Tobacco users who cannot or will not quit but would like to limit their exposure to carcinogens may instead switch to tobacco products advertised as having less of these harmful chemicals. Although some tobacco companies have developed methods to reduce the formation of nitrosamines--the most abundant and potent tobacco carcinogens, which are created during the curing, fermentation, and aging of tobacco leaves--it is not known if, compared to medicinal nicotine, these products are safer or how much they reduce carcinogen exposure in people.
To evaluate the effects of switching to these products, Dorothy K. Hatsukami, Ph.D., of the University of Minnesota Transdisciplinary Tobacco Use Research Center in Minneapolis, and colleagues measured carcinogen uptake in 54 users of smokeless tobacco and 51 cigarette smokers who switched to either a "reduced exposure" tobacco product (Swedish snus for the smokeless tobacco users and OMNI cigarettes for the smokers) or medicinal nicotine (nicotine patch). The researchers measured levels of tobacco-specific nitrosamines in the urine of all participants weekly for 2 weeks before and 4 weeks after the switch. Smokers were also assessed for levels of a biomarker for polycyclic aromatic hydrocarbon uptake.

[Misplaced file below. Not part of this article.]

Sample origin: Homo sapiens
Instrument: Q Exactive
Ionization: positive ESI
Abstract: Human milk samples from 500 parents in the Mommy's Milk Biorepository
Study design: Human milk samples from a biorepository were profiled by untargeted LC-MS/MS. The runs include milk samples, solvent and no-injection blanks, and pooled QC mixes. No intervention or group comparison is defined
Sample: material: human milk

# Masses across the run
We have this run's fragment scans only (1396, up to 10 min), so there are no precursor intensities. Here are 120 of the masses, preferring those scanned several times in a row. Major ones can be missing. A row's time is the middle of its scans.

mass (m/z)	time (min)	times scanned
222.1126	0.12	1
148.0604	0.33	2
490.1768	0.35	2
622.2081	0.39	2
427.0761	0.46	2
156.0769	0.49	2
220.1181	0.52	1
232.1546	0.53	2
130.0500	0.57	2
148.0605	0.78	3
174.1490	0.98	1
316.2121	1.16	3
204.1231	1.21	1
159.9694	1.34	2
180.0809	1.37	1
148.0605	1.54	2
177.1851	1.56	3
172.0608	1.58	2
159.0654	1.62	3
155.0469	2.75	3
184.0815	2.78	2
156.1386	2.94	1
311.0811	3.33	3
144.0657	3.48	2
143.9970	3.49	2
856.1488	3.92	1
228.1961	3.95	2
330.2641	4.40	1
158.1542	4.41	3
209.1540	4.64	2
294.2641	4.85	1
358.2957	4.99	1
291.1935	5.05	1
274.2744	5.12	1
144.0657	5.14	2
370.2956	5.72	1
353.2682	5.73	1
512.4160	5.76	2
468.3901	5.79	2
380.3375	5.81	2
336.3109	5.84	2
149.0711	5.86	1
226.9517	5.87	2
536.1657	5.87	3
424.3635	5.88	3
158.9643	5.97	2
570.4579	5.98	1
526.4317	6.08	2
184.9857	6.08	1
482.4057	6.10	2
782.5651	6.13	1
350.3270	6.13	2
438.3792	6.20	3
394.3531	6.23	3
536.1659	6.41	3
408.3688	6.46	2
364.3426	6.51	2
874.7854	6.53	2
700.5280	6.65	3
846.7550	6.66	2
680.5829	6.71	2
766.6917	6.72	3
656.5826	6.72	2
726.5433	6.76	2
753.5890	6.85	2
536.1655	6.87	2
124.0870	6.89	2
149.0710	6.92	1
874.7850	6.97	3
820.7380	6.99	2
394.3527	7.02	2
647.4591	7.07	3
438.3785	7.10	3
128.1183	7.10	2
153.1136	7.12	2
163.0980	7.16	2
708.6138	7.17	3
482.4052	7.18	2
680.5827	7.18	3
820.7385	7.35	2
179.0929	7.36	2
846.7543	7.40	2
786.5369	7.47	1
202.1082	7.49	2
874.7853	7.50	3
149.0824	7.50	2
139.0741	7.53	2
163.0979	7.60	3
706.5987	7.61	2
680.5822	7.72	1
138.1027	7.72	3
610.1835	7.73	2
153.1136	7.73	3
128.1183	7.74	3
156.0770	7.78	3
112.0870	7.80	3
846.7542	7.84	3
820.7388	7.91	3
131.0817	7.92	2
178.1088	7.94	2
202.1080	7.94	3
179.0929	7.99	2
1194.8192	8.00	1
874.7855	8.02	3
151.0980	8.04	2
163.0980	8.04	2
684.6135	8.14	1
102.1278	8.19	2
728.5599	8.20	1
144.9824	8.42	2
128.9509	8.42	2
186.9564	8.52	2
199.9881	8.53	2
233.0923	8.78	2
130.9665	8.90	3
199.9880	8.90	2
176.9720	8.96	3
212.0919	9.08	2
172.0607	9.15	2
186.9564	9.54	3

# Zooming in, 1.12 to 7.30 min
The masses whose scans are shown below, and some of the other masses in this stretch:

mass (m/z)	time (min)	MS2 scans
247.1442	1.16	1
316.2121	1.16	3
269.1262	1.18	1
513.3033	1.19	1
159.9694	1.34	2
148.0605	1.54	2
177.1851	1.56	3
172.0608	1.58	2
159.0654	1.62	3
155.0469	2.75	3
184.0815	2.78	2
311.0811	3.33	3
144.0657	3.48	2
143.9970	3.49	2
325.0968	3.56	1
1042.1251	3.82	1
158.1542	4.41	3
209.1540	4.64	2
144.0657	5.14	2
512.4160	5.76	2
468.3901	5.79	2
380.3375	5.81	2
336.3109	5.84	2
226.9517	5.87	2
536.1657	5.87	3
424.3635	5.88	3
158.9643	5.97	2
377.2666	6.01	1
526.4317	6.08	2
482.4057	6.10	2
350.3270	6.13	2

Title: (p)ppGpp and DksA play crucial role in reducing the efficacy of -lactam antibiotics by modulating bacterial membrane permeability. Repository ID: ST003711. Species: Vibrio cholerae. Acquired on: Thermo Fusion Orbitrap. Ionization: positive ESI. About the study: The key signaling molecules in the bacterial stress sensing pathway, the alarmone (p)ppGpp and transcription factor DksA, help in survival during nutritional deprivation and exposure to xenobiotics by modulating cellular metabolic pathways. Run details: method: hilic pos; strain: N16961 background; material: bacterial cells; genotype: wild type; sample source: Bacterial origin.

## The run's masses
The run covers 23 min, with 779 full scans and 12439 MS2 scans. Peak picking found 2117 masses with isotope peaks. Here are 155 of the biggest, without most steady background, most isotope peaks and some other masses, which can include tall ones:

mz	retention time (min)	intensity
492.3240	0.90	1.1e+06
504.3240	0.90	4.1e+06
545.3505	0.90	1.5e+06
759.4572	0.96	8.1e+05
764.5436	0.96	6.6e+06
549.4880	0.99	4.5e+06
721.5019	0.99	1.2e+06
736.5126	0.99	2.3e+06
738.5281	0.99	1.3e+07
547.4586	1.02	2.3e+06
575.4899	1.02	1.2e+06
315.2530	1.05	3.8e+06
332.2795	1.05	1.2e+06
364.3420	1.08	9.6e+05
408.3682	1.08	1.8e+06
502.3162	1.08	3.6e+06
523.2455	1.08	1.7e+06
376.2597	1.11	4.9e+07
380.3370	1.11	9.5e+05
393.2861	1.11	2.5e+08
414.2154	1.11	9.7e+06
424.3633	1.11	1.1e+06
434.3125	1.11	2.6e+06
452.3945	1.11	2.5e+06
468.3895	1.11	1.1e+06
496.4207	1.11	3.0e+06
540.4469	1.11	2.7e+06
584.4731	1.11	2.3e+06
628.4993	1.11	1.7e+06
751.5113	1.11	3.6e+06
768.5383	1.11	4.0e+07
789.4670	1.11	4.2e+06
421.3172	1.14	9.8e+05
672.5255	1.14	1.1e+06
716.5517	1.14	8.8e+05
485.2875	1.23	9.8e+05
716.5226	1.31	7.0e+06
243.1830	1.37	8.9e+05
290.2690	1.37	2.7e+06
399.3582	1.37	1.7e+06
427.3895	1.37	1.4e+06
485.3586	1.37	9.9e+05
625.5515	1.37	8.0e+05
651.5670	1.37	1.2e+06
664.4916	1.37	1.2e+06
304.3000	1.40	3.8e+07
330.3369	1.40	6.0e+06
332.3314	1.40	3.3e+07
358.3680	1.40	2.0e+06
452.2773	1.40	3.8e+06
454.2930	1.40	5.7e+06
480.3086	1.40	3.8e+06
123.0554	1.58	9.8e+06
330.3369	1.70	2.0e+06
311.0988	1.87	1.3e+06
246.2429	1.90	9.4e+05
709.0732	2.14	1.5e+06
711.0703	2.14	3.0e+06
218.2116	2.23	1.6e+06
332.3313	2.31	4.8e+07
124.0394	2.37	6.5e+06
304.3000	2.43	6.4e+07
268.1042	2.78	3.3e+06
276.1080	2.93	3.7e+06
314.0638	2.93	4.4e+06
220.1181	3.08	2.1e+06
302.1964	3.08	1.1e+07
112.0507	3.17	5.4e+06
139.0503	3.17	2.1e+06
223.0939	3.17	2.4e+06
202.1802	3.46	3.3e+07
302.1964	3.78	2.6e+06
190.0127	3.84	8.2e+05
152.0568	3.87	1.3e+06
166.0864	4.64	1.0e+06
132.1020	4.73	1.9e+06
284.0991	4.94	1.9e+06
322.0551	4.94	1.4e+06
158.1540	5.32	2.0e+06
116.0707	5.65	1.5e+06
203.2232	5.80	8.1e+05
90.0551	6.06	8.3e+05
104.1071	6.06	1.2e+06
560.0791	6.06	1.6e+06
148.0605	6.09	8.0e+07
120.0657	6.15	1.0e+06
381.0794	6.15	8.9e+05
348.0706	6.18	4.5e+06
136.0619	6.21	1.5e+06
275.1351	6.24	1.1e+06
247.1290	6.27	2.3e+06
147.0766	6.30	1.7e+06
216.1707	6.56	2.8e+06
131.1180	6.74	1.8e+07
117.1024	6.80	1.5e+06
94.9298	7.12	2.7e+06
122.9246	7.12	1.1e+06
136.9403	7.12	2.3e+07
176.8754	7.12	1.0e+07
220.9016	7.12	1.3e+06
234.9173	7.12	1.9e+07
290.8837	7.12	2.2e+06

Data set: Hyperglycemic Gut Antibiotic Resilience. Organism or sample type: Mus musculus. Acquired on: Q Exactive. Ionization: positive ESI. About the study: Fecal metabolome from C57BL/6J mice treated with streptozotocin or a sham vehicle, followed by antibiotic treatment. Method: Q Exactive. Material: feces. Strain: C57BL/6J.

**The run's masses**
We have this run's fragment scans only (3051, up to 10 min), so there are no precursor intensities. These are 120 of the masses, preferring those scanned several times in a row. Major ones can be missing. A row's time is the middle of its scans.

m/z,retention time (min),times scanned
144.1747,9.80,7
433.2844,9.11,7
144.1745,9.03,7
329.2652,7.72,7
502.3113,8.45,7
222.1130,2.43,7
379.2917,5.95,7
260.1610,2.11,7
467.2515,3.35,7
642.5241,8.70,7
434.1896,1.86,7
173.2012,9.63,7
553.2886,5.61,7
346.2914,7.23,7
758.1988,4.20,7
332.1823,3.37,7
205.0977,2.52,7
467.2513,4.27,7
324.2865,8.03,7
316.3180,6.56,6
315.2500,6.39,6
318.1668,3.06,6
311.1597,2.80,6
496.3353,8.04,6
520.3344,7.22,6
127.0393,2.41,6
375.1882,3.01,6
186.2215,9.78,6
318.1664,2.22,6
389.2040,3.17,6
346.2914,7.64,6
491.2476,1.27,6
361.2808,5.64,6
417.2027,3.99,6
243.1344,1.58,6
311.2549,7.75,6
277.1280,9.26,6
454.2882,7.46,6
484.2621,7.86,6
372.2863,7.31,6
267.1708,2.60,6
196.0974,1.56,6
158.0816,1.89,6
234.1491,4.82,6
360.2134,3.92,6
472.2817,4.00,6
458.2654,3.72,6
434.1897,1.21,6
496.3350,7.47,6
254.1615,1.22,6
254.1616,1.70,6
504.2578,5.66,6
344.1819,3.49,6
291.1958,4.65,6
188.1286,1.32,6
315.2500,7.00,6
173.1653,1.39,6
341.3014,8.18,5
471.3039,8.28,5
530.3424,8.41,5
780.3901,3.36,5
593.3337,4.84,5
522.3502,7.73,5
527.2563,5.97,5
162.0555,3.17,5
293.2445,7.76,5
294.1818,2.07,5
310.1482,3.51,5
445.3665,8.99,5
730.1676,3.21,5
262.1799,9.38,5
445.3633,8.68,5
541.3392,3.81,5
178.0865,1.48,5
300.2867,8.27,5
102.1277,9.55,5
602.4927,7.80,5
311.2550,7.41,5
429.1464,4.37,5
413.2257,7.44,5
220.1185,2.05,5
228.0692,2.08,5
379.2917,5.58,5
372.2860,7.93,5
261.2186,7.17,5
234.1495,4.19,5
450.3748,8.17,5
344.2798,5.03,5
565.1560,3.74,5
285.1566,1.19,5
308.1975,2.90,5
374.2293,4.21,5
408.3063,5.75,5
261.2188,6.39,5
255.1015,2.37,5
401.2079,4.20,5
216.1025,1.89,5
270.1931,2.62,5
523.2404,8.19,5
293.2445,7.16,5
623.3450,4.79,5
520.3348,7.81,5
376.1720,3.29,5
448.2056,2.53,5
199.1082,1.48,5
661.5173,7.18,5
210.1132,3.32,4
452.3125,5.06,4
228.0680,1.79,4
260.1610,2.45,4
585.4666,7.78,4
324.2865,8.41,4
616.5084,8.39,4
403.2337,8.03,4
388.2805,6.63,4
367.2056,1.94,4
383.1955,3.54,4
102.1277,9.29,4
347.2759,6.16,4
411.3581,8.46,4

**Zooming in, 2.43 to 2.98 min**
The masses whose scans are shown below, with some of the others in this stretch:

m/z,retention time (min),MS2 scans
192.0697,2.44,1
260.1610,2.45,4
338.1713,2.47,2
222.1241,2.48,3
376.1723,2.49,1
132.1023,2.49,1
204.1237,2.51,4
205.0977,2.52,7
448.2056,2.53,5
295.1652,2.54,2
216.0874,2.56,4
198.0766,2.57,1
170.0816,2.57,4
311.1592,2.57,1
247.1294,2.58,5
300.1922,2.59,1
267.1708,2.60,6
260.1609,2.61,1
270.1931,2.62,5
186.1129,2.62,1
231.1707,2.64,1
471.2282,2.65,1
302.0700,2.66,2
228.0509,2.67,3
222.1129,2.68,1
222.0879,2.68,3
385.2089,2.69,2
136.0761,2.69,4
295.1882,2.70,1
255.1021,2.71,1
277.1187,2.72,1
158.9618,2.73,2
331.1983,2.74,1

Each of the four groups of subjects had reduced levels of nitrosamines during the 4 weeks after the switch, although subjects in the medicinal nicotine groups had greater reductions. In addition, among the cigarette smokers, only those who switched to medicinal nicotine experienced a reduction in levels of the biomarker for polycyclic aromatic hydrocarbon uptake. The researchers also note that
Contact: Sarah L. Zielinski
Journal of the National Cancer Institute